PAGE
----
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Natural Sciences Tripos and your career

The Natural Sciences Tripos (NST) is the framework within which most science ‘subjects' are taught at Cambridge. It includes a wide range of physical and biological sciences, from Astrophysics to Psychology, as well as the History and Philosophy of Science.

The NST gives students the opportunity to learn from world-leading experts. Although the NST doesn't include a year in industry, many students get involved with research projects (usually in university labs or field facilities) during the Long Vacation. Recent NatSci undergraduates have enjoyed vacation research opportunities in locations throughout Europe and in the USA. In the final year, most NatSci students specialise in a particular area, and take the opportunity to do an independent research project. Many NatSci students choose to undertake a PhD after they graduate, as the first step in a research career.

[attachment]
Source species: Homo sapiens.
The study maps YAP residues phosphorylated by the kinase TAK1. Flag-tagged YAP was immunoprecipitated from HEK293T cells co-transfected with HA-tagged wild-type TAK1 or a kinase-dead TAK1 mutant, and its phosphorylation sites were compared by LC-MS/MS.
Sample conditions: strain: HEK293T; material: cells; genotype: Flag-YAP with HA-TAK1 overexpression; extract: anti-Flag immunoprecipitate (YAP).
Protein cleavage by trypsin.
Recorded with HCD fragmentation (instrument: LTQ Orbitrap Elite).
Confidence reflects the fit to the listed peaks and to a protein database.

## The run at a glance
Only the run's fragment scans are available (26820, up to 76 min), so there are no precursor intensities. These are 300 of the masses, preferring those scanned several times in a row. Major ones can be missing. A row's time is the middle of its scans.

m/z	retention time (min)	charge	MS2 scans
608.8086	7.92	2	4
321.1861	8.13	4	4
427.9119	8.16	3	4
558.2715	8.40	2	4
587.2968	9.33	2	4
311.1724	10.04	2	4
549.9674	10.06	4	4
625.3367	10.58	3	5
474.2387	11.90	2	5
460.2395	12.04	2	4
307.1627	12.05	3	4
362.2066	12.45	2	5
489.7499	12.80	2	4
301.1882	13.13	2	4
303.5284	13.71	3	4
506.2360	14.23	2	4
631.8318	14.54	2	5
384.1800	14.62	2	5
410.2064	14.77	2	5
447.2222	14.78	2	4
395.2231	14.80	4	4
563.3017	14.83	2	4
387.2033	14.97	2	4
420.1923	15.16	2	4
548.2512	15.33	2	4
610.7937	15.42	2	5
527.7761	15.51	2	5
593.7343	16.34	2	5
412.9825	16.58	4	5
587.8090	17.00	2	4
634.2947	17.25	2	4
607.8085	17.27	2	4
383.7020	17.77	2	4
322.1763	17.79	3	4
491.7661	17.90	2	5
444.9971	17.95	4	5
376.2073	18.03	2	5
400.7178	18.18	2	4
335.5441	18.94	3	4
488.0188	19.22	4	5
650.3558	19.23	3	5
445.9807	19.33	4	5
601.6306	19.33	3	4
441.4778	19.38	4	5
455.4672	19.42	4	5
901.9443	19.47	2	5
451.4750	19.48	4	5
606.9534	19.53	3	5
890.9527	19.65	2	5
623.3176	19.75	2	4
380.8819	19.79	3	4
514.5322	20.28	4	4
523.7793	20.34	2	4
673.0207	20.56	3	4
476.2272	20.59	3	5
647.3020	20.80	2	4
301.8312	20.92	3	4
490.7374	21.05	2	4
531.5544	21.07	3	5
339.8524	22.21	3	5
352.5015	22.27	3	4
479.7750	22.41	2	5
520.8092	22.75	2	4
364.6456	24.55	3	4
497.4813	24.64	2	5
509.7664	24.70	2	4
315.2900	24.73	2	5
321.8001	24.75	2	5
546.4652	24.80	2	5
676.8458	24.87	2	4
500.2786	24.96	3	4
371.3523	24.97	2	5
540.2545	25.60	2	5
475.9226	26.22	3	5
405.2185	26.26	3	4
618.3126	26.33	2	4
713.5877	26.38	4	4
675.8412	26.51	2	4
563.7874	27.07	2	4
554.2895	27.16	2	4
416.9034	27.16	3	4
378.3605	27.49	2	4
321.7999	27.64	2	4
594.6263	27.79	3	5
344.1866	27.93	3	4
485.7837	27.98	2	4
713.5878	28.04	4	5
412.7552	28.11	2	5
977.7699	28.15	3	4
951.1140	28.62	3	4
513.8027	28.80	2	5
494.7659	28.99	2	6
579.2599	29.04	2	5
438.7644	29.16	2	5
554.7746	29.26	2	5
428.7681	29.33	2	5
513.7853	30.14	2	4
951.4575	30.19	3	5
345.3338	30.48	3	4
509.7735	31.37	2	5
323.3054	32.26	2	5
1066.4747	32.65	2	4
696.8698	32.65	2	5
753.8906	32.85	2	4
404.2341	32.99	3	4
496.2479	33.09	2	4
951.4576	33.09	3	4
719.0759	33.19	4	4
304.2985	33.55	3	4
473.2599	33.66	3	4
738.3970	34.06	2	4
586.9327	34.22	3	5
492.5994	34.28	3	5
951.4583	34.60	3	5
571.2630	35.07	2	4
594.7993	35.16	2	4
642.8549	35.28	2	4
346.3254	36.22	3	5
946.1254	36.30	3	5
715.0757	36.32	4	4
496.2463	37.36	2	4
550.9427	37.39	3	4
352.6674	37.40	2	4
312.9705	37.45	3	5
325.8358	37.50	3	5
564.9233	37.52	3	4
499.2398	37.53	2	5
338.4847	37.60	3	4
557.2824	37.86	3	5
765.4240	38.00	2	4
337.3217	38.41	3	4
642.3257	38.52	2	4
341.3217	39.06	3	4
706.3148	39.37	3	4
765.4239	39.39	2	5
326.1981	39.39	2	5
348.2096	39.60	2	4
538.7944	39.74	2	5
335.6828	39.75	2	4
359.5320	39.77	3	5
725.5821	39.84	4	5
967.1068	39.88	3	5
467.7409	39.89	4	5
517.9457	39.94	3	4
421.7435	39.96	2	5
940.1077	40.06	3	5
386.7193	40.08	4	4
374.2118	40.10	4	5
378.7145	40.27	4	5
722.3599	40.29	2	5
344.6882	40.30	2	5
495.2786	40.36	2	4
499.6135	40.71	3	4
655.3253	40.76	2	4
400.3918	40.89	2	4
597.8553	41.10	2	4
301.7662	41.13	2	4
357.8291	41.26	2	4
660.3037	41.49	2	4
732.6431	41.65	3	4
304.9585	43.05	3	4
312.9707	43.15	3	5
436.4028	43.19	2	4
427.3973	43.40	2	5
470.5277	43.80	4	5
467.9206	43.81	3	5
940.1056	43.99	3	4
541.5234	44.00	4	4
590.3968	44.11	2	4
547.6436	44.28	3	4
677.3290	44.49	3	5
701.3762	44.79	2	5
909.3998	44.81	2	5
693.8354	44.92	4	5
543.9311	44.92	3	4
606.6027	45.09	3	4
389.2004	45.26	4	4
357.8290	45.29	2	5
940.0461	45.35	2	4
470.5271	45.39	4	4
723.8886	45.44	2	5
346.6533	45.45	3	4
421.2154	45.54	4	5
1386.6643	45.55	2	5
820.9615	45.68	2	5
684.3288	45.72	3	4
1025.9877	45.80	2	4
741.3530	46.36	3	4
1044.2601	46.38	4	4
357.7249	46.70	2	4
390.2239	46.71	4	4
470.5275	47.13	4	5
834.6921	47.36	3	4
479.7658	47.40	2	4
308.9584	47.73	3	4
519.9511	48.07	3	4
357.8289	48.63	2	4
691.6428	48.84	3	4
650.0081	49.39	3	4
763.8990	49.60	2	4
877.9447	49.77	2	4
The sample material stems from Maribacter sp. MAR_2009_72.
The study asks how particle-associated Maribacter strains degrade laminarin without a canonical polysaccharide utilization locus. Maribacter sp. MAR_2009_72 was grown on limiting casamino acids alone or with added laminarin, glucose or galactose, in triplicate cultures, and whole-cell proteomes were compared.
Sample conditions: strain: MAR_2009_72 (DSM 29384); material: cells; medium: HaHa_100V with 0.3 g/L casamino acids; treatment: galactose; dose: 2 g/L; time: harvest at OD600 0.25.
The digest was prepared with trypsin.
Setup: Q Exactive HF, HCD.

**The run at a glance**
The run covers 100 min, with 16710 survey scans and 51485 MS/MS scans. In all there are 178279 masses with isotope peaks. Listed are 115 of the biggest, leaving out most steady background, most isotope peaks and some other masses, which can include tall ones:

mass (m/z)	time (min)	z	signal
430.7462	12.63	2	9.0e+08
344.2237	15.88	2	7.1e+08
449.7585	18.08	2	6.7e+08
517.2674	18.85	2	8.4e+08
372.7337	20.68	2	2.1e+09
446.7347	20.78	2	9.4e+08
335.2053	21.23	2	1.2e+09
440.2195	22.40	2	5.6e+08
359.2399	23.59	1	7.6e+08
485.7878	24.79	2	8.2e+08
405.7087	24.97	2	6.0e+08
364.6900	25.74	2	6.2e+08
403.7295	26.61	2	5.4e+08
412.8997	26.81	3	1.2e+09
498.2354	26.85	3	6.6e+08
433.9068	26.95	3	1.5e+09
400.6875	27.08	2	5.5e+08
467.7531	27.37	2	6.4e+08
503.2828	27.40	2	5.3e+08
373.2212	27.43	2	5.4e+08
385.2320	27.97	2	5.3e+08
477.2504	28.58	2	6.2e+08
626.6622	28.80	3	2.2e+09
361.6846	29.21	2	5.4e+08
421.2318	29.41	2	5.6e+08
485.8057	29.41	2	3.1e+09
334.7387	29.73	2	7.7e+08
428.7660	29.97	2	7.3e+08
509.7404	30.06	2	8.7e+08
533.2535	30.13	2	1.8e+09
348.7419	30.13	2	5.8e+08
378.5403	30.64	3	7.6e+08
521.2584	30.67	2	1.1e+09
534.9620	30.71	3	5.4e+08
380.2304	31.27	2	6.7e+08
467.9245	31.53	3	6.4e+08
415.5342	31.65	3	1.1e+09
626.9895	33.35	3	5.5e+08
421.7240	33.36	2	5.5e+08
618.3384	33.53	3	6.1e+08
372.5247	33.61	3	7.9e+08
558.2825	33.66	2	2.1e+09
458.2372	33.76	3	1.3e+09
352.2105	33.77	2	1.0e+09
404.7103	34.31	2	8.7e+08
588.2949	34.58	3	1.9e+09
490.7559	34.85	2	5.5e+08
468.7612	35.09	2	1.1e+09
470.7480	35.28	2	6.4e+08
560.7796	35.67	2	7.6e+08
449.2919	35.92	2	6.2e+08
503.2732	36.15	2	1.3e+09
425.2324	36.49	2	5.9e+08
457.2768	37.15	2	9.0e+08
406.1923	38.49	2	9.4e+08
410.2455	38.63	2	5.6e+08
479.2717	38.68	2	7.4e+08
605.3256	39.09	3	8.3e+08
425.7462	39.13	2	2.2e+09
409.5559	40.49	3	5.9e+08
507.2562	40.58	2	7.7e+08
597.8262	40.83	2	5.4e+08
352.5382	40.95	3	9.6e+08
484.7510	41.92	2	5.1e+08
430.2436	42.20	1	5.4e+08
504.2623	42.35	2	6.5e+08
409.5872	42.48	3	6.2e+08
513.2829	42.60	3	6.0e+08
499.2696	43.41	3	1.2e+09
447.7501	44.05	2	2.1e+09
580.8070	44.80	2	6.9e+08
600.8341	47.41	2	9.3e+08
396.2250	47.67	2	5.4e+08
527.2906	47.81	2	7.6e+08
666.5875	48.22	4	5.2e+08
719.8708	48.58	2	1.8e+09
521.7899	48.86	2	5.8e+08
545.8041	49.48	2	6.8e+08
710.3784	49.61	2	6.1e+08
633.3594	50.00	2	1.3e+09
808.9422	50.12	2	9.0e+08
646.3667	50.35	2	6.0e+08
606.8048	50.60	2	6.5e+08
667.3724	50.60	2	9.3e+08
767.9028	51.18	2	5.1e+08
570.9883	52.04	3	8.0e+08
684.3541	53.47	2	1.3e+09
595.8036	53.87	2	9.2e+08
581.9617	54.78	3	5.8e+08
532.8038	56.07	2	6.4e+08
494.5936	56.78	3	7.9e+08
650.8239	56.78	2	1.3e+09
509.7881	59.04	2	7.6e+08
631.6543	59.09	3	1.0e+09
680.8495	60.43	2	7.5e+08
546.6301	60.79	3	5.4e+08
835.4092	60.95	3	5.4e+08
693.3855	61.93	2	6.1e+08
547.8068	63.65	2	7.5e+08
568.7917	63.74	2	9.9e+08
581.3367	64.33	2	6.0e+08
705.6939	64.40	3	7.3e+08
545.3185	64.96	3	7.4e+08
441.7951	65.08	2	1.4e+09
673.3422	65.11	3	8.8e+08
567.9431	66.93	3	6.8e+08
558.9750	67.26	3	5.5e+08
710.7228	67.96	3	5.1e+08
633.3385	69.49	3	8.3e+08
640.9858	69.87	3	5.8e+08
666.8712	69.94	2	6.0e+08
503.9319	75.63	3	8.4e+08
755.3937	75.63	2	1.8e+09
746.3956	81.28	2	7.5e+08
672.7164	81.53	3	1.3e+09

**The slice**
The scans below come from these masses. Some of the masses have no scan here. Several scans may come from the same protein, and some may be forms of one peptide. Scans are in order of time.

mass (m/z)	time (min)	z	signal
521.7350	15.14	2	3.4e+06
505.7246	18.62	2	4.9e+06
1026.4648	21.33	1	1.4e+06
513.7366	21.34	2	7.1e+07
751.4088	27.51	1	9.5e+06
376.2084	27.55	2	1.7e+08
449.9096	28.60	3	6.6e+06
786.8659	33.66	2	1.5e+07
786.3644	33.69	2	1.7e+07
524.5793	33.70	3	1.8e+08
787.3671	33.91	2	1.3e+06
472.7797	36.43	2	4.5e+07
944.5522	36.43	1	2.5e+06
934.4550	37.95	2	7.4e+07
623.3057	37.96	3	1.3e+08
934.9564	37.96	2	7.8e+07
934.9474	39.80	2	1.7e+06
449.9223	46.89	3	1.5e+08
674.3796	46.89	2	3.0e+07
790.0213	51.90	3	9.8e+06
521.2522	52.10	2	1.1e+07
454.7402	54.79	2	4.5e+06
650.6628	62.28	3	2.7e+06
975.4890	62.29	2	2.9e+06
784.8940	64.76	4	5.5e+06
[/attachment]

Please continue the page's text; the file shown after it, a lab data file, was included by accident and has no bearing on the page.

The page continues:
Those NatSci students who don't wish to do a primary research project in their final year can choose to write a dissertation instead. The broad-based, non-vocational nature of the NST provides excellent preparation for many careers in a wide variety of areas, not just in the scientific sector. Given that around 50% of all graduate entry roles are open to applicants from any discipline, NatSci graduates can be found in a great range of roles from Trainee Tax Adviser to Publishing Editor, from Market Research Executive to TEFL teacher, as well as Research Assistant/Officer, Healthcare Scientist, Product Developer, or Environmental Consultant.

Natural Scientists undertake many courses alongside the Medical & Veterinary Sciences Tripos (MVST) at Cambridge. Whilst NatSci undergraduates cannot transfer across to the MVST course, Cambridge and a number of other universities offer graduate entry medicine courses. Financial support, such as student loans, for graduates studying Medicine has been recently reviewed. If you think this is something you may want to pursue in the future then aim to keep yourself informed.

You may find our pages on careers for scientists helpful.